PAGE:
1. d. knapp on June 19, 2017 at 2:19 pm

    I wonder how much of this has to do w/ our lack of concern for and closeness w/ our own families. I have always looked at god like my parent in Heaven. My parents were strict when needed and giving when needed. W/ such parents, it was easy to translate an obedient and adoring love for my earthly parents to my Heavenly parent. Jesus has confused me. is He my supremely protective big brother or just another image of my stern but loving father? The destruction of the family, I think gives many an aloof attitude toward God. The relationships I see between parents and kids are often careless or worse…adversarial.

    • quinersdiner on June 19, 2017 at 3:01 pm

      Regarding your question in the middle, I think the answer is ‘both.’ In Catholic dogma, God is both a just God and a merciful God. I believe they are complementary, not adversarial dogmas, don’t you think? Your comparison to families is spot on.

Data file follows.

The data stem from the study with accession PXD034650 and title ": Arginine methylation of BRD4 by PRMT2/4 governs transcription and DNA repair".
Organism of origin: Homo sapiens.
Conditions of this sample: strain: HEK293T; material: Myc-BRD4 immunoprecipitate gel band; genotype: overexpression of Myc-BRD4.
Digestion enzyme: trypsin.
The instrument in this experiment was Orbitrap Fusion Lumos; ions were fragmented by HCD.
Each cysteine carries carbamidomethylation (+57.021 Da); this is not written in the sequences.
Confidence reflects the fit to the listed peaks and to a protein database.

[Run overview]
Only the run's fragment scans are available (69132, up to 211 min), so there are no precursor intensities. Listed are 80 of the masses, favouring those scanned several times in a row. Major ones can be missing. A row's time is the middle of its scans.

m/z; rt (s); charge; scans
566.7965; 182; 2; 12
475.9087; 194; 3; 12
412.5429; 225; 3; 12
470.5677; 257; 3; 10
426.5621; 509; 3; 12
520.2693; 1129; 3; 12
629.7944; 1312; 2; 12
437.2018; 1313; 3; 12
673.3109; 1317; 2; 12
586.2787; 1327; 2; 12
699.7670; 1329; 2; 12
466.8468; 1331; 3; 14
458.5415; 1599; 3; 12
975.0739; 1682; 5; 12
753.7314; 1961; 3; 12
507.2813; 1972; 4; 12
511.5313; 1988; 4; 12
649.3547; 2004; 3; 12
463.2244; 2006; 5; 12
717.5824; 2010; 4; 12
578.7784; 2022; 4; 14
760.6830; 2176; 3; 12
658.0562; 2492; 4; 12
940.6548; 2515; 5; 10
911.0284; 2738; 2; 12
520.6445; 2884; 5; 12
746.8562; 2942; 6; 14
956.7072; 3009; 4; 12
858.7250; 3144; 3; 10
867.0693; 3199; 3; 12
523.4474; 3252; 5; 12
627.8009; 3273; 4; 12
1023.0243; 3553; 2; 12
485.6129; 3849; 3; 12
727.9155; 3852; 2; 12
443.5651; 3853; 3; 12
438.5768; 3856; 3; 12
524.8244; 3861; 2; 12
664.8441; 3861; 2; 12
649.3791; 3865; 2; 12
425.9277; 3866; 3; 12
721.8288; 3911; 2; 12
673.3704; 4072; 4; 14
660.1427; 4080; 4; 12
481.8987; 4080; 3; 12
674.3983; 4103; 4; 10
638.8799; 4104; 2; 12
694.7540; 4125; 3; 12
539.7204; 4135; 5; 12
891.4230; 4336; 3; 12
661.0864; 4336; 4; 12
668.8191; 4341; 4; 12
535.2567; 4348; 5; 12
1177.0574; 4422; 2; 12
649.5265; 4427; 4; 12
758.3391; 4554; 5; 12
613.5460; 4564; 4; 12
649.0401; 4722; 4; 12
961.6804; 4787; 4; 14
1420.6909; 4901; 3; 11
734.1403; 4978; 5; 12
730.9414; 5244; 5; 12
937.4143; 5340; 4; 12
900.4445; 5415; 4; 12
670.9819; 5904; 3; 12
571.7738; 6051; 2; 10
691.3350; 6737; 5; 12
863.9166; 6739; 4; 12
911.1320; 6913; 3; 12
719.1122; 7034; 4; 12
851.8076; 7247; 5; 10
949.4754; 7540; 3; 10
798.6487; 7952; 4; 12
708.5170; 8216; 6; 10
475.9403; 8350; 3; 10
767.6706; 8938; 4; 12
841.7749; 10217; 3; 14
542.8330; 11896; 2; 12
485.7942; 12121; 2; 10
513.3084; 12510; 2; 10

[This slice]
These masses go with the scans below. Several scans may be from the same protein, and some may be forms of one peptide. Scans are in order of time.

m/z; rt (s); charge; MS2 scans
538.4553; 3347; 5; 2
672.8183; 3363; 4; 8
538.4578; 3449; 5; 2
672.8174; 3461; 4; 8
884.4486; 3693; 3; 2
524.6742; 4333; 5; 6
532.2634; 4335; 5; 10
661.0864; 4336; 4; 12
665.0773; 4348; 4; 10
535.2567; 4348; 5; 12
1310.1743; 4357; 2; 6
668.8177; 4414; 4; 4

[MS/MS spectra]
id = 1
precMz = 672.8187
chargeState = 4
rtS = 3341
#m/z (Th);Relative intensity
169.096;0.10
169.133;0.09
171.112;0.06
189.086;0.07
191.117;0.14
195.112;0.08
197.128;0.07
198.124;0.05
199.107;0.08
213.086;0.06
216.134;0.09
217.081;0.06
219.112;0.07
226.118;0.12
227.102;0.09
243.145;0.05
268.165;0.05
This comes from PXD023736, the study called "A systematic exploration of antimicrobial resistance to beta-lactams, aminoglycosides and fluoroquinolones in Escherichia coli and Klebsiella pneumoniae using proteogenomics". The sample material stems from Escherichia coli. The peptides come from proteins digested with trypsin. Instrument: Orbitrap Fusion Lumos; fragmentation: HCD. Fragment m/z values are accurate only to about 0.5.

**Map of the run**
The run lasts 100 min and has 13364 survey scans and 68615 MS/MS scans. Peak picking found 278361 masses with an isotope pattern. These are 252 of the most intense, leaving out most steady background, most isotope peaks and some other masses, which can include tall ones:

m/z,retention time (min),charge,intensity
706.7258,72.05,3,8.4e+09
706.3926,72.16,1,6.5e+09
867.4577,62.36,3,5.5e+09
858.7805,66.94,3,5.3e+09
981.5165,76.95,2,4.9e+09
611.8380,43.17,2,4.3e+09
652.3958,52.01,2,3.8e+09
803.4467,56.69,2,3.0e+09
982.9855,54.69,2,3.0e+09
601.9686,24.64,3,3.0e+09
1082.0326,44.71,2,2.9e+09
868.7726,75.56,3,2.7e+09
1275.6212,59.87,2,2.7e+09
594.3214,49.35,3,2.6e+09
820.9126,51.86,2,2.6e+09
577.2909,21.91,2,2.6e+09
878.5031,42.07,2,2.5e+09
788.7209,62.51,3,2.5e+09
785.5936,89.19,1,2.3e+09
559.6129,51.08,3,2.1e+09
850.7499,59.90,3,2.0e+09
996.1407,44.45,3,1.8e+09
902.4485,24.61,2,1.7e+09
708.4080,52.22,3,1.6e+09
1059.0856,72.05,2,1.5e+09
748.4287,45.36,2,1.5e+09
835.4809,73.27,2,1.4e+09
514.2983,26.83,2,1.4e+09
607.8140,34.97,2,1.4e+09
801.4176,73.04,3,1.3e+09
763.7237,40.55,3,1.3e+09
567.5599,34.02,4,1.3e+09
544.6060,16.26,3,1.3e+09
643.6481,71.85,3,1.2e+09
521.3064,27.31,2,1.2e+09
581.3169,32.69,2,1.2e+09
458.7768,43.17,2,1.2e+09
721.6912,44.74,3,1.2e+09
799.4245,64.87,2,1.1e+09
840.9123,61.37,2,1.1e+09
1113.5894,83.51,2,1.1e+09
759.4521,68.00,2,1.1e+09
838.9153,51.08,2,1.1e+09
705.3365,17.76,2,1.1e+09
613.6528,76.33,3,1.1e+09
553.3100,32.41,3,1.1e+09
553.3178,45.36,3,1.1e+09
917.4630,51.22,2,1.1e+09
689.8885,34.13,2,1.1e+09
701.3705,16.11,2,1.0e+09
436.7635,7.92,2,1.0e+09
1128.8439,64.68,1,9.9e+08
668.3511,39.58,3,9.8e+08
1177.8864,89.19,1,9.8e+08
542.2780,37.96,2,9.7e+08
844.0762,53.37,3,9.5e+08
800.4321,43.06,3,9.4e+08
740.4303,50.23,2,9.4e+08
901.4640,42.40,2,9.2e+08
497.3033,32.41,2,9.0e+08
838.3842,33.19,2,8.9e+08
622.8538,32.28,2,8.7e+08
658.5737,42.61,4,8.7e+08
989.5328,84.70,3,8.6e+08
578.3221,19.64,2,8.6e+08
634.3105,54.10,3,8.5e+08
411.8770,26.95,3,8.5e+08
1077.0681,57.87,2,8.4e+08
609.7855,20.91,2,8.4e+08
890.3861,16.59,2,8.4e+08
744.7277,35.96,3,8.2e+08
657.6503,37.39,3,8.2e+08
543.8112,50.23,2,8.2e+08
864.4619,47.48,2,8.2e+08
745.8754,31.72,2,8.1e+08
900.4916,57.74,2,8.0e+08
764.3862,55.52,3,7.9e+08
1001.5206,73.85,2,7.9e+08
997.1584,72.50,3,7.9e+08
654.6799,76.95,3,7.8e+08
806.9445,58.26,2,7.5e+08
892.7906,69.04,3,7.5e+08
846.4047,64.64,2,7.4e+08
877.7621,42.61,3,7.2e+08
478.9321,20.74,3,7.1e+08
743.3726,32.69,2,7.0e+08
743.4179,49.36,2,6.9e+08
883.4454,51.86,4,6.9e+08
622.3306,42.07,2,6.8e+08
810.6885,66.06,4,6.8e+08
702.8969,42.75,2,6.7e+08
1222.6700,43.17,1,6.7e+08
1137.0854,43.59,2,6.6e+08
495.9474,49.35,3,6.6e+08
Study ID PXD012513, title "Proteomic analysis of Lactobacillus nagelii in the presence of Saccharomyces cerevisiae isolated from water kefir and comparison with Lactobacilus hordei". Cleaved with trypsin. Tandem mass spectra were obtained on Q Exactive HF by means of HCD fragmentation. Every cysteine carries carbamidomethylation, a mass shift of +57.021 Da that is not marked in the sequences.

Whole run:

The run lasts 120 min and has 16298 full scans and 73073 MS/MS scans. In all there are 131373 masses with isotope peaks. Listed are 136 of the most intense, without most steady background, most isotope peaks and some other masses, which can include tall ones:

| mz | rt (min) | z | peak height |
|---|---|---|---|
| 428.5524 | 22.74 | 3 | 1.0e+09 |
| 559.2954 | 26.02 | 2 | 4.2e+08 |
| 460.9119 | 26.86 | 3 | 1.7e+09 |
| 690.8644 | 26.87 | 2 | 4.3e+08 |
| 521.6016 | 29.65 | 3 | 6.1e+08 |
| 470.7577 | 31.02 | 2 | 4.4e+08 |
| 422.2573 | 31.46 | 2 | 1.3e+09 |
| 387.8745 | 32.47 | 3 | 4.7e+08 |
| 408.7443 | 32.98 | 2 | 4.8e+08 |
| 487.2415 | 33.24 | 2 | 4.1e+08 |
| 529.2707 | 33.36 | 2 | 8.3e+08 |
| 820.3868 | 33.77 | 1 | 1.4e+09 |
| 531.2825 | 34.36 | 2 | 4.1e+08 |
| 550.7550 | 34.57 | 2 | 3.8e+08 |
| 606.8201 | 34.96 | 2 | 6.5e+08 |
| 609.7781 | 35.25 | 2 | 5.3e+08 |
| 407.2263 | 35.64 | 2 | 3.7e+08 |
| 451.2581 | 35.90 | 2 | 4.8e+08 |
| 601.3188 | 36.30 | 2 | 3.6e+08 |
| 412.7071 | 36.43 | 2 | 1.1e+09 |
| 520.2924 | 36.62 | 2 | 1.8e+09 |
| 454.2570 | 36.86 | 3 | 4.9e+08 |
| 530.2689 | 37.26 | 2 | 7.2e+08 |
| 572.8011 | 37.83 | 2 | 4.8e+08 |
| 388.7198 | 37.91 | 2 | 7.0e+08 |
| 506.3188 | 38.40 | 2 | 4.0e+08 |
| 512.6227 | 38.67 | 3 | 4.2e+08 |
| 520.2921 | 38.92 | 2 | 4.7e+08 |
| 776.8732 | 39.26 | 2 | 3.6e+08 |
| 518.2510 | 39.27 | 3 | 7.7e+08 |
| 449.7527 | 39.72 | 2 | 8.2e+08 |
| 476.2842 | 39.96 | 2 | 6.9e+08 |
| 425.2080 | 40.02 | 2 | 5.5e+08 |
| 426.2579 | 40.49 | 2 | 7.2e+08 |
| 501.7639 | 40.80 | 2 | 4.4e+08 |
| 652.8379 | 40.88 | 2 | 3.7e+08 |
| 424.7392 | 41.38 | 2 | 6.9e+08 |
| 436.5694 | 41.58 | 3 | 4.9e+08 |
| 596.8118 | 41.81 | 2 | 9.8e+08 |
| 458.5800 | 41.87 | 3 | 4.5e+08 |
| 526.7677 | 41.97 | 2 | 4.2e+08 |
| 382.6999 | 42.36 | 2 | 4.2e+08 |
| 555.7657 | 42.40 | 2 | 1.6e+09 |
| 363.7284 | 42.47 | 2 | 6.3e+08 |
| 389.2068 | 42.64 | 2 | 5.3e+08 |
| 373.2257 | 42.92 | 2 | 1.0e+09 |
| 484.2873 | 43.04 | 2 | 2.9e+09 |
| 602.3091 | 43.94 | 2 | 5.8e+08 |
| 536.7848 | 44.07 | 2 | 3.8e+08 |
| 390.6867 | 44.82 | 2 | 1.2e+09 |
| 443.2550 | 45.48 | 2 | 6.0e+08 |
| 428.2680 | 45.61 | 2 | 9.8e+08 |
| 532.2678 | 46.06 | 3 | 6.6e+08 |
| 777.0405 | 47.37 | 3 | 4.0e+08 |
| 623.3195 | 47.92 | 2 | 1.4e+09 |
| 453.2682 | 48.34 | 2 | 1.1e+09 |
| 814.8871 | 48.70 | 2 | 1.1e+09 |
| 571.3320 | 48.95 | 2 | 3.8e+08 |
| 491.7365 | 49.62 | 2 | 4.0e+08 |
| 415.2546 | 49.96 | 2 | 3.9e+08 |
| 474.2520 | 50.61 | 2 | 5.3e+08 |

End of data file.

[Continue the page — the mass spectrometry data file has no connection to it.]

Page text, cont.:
• d. knapp on June 20, 2017 at 2:14 pm

        Indeed I do! I have been great friends and girl friend (and now wife) to many Catholics. The disagreements were not anything that were relationship ending and came sincere desire to learn about (even with no intention of joining) the other’s faith. The family thing just came to me naturally, as I was a pretty obedient kid. Even when I did not like my mom’s stern rulings, I knew she knew best. I knew that if I followed her teachings things would not go too bad for me. The problem is that many parents today are either not that concerned w/ the kids ( you should hear the things I hear moms and grandmas say right in front of the kids), or they are not that smart about how the world works. The complete absence of dads is telling in the lack of concern for the kids AND knowledge of how the world works. They know how to access the big gvt pocket book, but not the nature of the world where a man is incredibly necessary.

        • quinersdiner on June 20, 2017 at 2:35 pm

          What are your 3 biggest concerns/disagreements with Catholic teaching? I’m NOT asking to argumentative. I’m genuinely interested as you come from a Baptist background. I came from an Episcopal background, and it took me many years to fully embrace all of the teachings of the Church.

  2. d. knapp on June 21, 2017 at 7:34 pm